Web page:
But actually, rational discussion helps everyone. There are lots of ways to learn from any discussion. For example, you can learn how to explain your good ideas more clearly.

The important thing is not to assume you’re right before a disagreement is discussed. Go into discussions curious, hoping to learn something new. Have a little humility.


There’s some common sets of bad attitudes people bring to discussions.

Arrogance is one — people assume they are smarter/know more than other people (cuz they have more degrees or higher IQ or whatever), can’t learn from them, etc. They assume a TEACHERY tone, where they are sharing the blessings of their superior wisdom and intellect with lesser mortals. And if you challenge them a bit they’ll condescendingly slap you down. And if you challenge them a lot they’ll say they have better things to do than discuss matters with idiots or something like that.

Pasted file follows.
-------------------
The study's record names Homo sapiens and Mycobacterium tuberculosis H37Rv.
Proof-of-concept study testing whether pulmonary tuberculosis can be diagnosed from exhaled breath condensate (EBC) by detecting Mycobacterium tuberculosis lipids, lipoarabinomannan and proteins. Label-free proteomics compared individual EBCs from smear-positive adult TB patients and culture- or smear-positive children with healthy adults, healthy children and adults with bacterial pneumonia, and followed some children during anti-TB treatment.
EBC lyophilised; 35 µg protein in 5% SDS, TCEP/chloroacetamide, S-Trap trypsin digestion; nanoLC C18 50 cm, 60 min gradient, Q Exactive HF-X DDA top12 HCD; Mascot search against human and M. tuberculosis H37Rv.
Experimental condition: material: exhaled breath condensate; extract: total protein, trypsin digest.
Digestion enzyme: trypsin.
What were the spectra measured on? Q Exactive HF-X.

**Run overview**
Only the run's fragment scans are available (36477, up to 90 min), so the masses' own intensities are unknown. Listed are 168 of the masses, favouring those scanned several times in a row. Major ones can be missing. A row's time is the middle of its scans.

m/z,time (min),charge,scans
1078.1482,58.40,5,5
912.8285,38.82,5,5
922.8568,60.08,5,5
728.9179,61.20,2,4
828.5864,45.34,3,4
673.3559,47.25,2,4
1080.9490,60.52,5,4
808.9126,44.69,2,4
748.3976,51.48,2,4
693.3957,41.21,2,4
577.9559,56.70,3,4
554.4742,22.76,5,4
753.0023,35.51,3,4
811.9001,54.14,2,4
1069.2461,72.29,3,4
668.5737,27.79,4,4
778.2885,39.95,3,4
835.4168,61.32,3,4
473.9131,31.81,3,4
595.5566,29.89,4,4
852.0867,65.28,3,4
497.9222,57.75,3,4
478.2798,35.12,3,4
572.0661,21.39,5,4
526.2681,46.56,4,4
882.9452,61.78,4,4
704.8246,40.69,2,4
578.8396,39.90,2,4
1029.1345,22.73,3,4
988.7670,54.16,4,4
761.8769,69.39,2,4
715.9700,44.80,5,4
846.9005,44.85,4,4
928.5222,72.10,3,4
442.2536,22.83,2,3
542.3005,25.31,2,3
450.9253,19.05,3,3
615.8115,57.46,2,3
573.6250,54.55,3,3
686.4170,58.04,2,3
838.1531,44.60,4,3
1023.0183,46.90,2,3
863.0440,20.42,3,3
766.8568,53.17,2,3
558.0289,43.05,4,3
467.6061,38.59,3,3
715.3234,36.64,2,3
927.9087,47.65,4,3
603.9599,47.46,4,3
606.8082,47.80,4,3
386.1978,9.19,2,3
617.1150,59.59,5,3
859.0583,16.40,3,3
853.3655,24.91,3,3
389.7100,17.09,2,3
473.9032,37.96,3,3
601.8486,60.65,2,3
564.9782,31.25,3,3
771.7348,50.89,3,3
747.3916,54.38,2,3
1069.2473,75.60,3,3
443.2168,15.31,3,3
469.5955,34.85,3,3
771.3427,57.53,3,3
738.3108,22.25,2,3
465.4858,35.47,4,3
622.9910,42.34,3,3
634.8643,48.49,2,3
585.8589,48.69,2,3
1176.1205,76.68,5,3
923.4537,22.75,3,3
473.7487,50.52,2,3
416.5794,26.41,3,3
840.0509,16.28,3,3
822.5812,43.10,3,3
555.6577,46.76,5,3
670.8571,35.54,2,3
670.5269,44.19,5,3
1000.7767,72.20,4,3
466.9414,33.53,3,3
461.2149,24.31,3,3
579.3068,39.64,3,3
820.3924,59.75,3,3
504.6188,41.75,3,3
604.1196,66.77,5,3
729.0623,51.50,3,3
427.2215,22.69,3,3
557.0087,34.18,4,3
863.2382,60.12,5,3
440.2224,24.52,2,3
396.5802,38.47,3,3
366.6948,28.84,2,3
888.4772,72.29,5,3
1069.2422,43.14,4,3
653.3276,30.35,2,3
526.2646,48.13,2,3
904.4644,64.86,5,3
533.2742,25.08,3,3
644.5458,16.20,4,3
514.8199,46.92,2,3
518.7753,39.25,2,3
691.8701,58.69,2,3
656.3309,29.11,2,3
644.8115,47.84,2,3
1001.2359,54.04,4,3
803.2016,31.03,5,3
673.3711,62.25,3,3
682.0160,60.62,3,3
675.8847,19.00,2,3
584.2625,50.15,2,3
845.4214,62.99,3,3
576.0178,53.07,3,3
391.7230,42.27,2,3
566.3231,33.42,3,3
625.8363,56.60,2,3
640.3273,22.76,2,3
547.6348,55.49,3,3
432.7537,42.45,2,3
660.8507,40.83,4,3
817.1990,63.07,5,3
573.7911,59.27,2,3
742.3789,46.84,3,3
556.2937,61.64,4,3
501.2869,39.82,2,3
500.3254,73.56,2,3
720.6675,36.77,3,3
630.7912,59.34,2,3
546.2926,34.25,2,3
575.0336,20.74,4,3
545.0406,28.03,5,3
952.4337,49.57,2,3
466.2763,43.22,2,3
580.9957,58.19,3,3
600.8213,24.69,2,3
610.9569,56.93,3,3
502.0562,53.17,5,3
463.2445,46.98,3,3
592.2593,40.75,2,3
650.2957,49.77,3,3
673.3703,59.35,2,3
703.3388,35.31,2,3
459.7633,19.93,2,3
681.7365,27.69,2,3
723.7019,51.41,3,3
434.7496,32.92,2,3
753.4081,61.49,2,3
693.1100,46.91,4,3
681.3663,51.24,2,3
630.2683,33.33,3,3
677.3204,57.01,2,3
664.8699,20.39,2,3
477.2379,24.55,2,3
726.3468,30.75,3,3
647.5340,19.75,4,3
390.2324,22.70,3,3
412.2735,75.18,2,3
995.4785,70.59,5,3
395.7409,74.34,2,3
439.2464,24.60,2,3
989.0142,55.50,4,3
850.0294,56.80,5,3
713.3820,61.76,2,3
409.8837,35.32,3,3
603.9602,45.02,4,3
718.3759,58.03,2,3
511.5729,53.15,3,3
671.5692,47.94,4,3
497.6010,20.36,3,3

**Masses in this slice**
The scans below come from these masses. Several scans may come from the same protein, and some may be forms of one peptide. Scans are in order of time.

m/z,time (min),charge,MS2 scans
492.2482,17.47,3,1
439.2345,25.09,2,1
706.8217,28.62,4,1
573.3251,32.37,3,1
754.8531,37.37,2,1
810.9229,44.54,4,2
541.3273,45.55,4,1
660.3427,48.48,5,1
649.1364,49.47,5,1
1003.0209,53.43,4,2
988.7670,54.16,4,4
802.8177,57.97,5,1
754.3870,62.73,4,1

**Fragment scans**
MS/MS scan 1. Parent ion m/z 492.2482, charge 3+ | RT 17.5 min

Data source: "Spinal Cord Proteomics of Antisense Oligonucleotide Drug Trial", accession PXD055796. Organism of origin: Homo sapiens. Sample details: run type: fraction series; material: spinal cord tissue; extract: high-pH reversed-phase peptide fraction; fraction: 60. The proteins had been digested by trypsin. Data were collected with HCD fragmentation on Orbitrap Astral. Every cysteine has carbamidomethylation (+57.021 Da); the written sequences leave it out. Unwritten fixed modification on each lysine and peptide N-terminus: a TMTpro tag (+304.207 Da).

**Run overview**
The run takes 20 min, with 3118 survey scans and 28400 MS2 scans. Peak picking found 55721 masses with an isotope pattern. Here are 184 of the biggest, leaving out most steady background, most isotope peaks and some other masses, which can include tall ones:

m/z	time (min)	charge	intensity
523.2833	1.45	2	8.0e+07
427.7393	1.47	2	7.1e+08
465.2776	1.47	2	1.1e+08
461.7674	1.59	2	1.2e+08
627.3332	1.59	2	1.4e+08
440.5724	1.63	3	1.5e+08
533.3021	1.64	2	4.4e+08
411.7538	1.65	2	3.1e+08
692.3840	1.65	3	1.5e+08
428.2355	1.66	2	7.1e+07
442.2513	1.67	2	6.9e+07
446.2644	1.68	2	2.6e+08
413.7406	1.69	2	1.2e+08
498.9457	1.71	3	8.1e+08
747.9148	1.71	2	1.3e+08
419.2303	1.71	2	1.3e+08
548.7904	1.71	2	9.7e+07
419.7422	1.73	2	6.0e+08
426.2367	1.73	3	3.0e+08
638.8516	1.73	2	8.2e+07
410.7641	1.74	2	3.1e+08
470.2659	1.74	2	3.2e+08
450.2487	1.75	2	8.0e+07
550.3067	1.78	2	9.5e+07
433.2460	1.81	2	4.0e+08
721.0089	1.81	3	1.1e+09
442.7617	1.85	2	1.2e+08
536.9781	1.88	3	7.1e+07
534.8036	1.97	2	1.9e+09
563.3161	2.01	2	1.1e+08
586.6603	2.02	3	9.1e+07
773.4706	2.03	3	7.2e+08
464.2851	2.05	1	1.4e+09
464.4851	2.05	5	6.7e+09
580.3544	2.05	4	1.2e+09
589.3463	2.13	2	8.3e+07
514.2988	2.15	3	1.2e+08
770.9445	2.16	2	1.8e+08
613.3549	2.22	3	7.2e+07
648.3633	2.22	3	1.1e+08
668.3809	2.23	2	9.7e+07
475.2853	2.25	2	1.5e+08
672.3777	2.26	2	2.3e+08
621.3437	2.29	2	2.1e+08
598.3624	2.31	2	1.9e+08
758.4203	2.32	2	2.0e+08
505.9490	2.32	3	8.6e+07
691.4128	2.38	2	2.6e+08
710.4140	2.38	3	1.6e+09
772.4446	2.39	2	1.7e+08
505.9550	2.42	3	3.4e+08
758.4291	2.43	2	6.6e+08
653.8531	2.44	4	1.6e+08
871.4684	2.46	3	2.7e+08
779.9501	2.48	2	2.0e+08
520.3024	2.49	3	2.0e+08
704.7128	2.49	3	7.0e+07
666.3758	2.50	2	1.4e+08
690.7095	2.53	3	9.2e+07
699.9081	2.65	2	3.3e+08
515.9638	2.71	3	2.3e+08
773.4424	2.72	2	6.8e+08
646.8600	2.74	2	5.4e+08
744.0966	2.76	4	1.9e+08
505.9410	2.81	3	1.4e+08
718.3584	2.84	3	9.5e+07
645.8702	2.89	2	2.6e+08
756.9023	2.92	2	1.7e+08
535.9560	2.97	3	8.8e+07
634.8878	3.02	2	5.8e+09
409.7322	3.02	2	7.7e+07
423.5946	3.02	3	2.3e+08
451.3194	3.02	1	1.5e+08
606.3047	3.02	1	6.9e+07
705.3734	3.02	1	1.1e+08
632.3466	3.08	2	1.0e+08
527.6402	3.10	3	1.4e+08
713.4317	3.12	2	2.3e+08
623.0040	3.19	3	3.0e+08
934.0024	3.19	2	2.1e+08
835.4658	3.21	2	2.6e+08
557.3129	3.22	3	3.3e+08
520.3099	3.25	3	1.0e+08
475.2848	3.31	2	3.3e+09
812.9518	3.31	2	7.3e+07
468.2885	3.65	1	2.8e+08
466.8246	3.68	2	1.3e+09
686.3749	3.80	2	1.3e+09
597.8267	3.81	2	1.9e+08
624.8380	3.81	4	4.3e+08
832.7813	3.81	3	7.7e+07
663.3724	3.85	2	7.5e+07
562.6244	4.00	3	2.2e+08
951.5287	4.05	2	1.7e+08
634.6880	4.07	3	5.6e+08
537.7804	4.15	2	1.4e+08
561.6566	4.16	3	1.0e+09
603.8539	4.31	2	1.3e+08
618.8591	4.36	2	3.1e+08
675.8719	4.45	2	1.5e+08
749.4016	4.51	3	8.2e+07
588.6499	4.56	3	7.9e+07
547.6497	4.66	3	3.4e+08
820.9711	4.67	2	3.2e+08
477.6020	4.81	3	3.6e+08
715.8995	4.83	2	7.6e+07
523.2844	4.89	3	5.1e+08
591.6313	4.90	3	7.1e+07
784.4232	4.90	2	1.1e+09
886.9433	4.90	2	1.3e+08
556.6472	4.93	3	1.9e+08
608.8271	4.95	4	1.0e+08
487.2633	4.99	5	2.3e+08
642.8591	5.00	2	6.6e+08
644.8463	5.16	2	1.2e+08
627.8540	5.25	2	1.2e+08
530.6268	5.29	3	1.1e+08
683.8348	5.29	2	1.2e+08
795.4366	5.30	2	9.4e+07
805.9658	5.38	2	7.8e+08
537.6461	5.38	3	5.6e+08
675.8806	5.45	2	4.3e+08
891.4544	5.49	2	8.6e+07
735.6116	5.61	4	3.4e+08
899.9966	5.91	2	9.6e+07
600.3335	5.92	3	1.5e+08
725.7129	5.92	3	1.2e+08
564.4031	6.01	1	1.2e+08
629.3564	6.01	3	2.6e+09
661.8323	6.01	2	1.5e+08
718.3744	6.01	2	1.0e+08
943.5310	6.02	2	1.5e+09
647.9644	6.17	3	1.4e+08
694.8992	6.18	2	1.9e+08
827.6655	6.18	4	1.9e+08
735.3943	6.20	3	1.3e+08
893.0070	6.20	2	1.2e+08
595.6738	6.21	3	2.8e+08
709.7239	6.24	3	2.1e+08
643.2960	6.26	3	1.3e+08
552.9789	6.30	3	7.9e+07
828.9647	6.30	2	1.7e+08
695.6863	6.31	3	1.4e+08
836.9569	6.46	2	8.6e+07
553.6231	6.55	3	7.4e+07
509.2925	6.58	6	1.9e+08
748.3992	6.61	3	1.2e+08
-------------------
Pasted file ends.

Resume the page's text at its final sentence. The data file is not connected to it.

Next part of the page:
OTOH sometimes people are too humble. Timid, afraid to ask questions or share what they really think, and easily bullied by the arrogant people mentioned above. So they fall into kind of a “student” role relative to any “teachers” that happen to be in the discussion.

Remember that some of your ideas are mistakes, and you don’t know which they are. Answering issues can help others, and it also allows a path forward for dealing with your mistakes.

If you won’t answer an issue, you’re not only denying the other guy any help, you’re irrationally blocking your own path forward. Helping others and helping yourself actually involve exactly the same actions: rational discussion that keeps paths forward open.

Yeah. Nice example of HARMONY OF INTERESTS.